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The VIX index – a measure of the expected volatility of the S&P 500 – has fallen towards 17 this month, its lowest level since the onset of the COVID-19 crisis. This has coincided with the S&P 500 breaking above 4,000 for the first time ever. According to economists at Capital Economics, falling VIX doesn’t have to herald a correction in US equities.

See:  S&P 500 Index climbs above 4,000, further upside ahead –  UBS

Low levels of expected volatility have sometimes been followed by major drawdowns in US equities

“There may be growing concerns that a correction in the  S&P 500  lies around the corner because the expected volatility of the index has fallen to a pre-pandemic low.  On the contrary, we think that the S&P 500 will remain underpinned this year by a strong economic recovery aided by very accommodative monetary and fiscal policy.”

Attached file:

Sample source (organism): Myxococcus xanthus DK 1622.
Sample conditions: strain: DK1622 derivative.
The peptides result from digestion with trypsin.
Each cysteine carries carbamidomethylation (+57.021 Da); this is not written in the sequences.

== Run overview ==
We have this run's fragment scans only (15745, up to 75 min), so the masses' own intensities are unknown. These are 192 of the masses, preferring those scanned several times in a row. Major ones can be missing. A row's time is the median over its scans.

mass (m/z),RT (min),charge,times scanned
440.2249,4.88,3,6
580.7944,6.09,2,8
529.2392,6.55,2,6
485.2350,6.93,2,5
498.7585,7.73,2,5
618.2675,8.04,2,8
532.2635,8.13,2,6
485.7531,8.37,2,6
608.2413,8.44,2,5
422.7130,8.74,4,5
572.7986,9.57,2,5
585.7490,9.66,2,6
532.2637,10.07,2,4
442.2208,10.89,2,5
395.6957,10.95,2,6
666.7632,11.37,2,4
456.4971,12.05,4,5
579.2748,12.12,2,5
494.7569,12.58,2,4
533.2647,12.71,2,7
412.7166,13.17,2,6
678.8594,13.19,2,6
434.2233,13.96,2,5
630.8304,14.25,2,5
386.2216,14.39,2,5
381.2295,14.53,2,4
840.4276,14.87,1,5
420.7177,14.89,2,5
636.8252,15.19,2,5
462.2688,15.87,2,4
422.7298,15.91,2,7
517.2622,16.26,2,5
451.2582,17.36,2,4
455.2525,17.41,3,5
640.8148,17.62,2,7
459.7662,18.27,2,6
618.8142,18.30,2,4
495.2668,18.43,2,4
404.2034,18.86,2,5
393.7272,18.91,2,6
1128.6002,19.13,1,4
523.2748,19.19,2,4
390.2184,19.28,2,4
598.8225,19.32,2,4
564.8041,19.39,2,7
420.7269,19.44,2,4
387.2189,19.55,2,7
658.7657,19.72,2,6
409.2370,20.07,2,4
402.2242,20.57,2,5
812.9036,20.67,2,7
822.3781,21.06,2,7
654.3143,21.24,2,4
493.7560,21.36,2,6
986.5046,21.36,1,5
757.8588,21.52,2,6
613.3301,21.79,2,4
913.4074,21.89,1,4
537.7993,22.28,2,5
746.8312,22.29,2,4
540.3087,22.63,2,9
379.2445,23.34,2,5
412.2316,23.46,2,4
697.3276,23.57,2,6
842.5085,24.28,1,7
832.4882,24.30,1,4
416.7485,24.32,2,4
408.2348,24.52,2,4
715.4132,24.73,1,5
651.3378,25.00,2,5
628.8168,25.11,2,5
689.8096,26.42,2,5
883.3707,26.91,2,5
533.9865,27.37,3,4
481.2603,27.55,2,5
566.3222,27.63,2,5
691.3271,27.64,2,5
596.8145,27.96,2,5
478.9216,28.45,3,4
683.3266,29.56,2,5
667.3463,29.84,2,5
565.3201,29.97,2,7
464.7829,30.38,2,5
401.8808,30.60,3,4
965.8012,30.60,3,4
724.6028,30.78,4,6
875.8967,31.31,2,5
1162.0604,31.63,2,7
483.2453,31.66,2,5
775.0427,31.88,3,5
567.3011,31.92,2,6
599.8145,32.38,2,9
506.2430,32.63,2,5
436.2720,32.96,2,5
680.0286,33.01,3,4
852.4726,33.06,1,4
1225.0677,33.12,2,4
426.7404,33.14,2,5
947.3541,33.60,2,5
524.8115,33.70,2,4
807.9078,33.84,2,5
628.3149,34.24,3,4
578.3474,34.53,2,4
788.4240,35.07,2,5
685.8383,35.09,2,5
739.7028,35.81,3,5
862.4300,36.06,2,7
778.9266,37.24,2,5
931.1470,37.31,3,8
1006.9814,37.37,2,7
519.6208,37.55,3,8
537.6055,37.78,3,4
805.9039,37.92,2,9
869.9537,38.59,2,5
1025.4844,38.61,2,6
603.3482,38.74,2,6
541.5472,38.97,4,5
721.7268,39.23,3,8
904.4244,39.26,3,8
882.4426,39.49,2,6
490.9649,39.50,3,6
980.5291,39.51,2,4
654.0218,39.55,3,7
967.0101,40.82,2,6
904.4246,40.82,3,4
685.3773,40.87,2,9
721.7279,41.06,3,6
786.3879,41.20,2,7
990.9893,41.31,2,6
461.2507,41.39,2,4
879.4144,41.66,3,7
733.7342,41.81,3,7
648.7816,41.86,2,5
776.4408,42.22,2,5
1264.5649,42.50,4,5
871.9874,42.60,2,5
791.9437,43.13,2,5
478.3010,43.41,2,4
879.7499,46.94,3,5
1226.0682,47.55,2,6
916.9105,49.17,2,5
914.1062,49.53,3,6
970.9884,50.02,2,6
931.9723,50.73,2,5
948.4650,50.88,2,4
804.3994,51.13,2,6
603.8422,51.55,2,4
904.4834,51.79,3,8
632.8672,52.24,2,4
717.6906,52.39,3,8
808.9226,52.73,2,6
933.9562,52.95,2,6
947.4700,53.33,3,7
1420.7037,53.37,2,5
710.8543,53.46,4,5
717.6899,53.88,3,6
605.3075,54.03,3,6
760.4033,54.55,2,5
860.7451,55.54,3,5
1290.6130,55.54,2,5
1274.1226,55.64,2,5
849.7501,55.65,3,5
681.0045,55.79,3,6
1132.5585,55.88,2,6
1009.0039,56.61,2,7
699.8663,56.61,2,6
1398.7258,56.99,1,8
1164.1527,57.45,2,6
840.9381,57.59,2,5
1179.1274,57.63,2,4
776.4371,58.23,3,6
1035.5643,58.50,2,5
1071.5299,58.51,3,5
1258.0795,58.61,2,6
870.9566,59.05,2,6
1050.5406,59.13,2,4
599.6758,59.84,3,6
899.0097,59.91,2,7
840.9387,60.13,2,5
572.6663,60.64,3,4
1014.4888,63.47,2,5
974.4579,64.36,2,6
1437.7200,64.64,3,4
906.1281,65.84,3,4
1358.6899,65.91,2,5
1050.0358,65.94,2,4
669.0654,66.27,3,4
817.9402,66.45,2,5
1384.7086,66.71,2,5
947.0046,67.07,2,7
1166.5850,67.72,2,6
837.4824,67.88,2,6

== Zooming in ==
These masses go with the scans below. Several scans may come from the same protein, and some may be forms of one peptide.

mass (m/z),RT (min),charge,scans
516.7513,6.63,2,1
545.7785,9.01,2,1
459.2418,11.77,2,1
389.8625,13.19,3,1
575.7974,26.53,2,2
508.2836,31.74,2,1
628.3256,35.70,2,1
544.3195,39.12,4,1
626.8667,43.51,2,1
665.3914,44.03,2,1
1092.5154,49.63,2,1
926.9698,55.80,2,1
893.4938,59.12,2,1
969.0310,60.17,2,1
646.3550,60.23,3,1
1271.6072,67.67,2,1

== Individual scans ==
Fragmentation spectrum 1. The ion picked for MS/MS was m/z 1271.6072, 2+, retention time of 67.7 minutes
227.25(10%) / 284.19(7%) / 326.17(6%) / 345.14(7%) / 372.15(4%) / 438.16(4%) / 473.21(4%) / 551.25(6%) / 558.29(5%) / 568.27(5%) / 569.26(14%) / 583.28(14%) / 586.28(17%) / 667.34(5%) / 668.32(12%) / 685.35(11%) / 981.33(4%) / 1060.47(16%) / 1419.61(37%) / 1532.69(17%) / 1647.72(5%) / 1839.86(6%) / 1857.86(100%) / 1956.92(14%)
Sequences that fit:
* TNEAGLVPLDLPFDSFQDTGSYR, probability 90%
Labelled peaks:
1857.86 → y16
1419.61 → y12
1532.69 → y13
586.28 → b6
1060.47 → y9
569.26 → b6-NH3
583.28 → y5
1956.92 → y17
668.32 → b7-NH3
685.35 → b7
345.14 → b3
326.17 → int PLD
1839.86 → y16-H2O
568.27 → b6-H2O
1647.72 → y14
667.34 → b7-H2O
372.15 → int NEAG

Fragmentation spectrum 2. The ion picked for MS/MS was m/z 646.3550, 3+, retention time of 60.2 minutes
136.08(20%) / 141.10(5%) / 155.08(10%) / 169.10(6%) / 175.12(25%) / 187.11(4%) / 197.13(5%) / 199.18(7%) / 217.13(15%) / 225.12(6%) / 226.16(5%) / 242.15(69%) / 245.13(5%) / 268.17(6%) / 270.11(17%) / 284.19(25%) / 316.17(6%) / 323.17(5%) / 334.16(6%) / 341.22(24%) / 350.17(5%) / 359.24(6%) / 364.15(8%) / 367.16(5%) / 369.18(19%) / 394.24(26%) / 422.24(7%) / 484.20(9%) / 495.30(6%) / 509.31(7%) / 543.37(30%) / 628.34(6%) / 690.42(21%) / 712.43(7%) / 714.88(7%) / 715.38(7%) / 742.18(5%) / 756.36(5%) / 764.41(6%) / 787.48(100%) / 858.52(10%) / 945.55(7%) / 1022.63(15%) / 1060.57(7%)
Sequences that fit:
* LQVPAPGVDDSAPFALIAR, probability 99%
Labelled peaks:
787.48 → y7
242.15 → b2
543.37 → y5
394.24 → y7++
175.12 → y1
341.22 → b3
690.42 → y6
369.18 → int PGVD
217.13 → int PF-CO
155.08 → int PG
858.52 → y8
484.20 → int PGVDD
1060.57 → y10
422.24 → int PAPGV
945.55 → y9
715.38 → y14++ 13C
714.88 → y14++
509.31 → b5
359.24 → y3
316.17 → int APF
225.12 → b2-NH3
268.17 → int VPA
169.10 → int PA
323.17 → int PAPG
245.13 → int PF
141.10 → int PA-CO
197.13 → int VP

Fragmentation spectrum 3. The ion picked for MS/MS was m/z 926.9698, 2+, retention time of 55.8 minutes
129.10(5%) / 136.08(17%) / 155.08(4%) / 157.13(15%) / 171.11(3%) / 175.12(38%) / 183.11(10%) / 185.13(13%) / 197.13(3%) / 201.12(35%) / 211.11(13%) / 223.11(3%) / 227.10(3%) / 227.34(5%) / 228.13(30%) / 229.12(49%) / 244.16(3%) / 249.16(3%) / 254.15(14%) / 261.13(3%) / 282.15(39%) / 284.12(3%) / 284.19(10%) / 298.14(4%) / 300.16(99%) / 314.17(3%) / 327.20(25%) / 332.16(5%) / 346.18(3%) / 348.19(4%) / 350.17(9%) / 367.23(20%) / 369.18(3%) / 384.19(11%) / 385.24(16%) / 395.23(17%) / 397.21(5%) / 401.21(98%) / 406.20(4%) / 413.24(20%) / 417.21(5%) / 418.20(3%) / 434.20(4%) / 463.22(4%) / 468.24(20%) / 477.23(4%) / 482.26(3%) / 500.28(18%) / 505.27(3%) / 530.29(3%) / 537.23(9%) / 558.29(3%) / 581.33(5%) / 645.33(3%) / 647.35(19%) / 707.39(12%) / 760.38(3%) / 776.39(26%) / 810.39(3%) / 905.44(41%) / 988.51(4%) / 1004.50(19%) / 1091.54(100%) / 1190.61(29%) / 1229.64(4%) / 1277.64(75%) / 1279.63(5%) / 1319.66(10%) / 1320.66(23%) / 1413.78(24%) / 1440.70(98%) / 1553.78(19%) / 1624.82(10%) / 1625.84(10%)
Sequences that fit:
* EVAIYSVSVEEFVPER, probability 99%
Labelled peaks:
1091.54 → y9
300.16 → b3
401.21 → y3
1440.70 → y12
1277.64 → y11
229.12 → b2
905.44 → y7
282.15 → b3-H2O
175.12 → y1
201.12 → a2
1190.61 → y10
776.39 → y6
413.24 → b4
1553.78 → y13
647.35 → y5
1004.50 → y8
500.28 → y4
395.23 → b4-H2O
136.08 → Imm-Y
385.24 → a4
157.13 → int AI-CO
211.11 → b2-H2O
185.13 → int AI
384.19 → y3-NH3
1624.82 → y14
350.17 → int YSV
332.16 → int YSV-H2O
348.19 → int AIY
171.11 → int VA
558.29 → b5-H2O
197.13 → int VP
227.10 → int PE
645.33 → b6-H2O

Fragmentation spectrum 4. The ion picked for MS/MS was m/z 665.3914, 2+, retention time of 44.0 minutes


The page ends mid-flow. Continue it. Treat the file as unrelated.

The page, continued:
“While the recent decline in the VIX index might convey the impression that investors are becoming too complacent, it is perhaps surprising that it hasn’t fallen more quickly and to an even lower level. After all, expected volatility tends to be informed by the volatility investors have observed in the past. And the 30-day volatility of the S&P 500 had already dropped to near a pre-pandemic low earlier this year.”

“The VIX index remains even now significantly higher than it was before the crisis took hold. This may be partly due to very strong demand for call options on individual equities, which has driven the overall put/call ratio for them down sharply.”

“The strength of demand for call options on individual equities could itself be construed as a worrying sign. But there is no evidence of a surge in demand for call options on equity indices, which might have also been expected if investors were throwing caution to the wind.”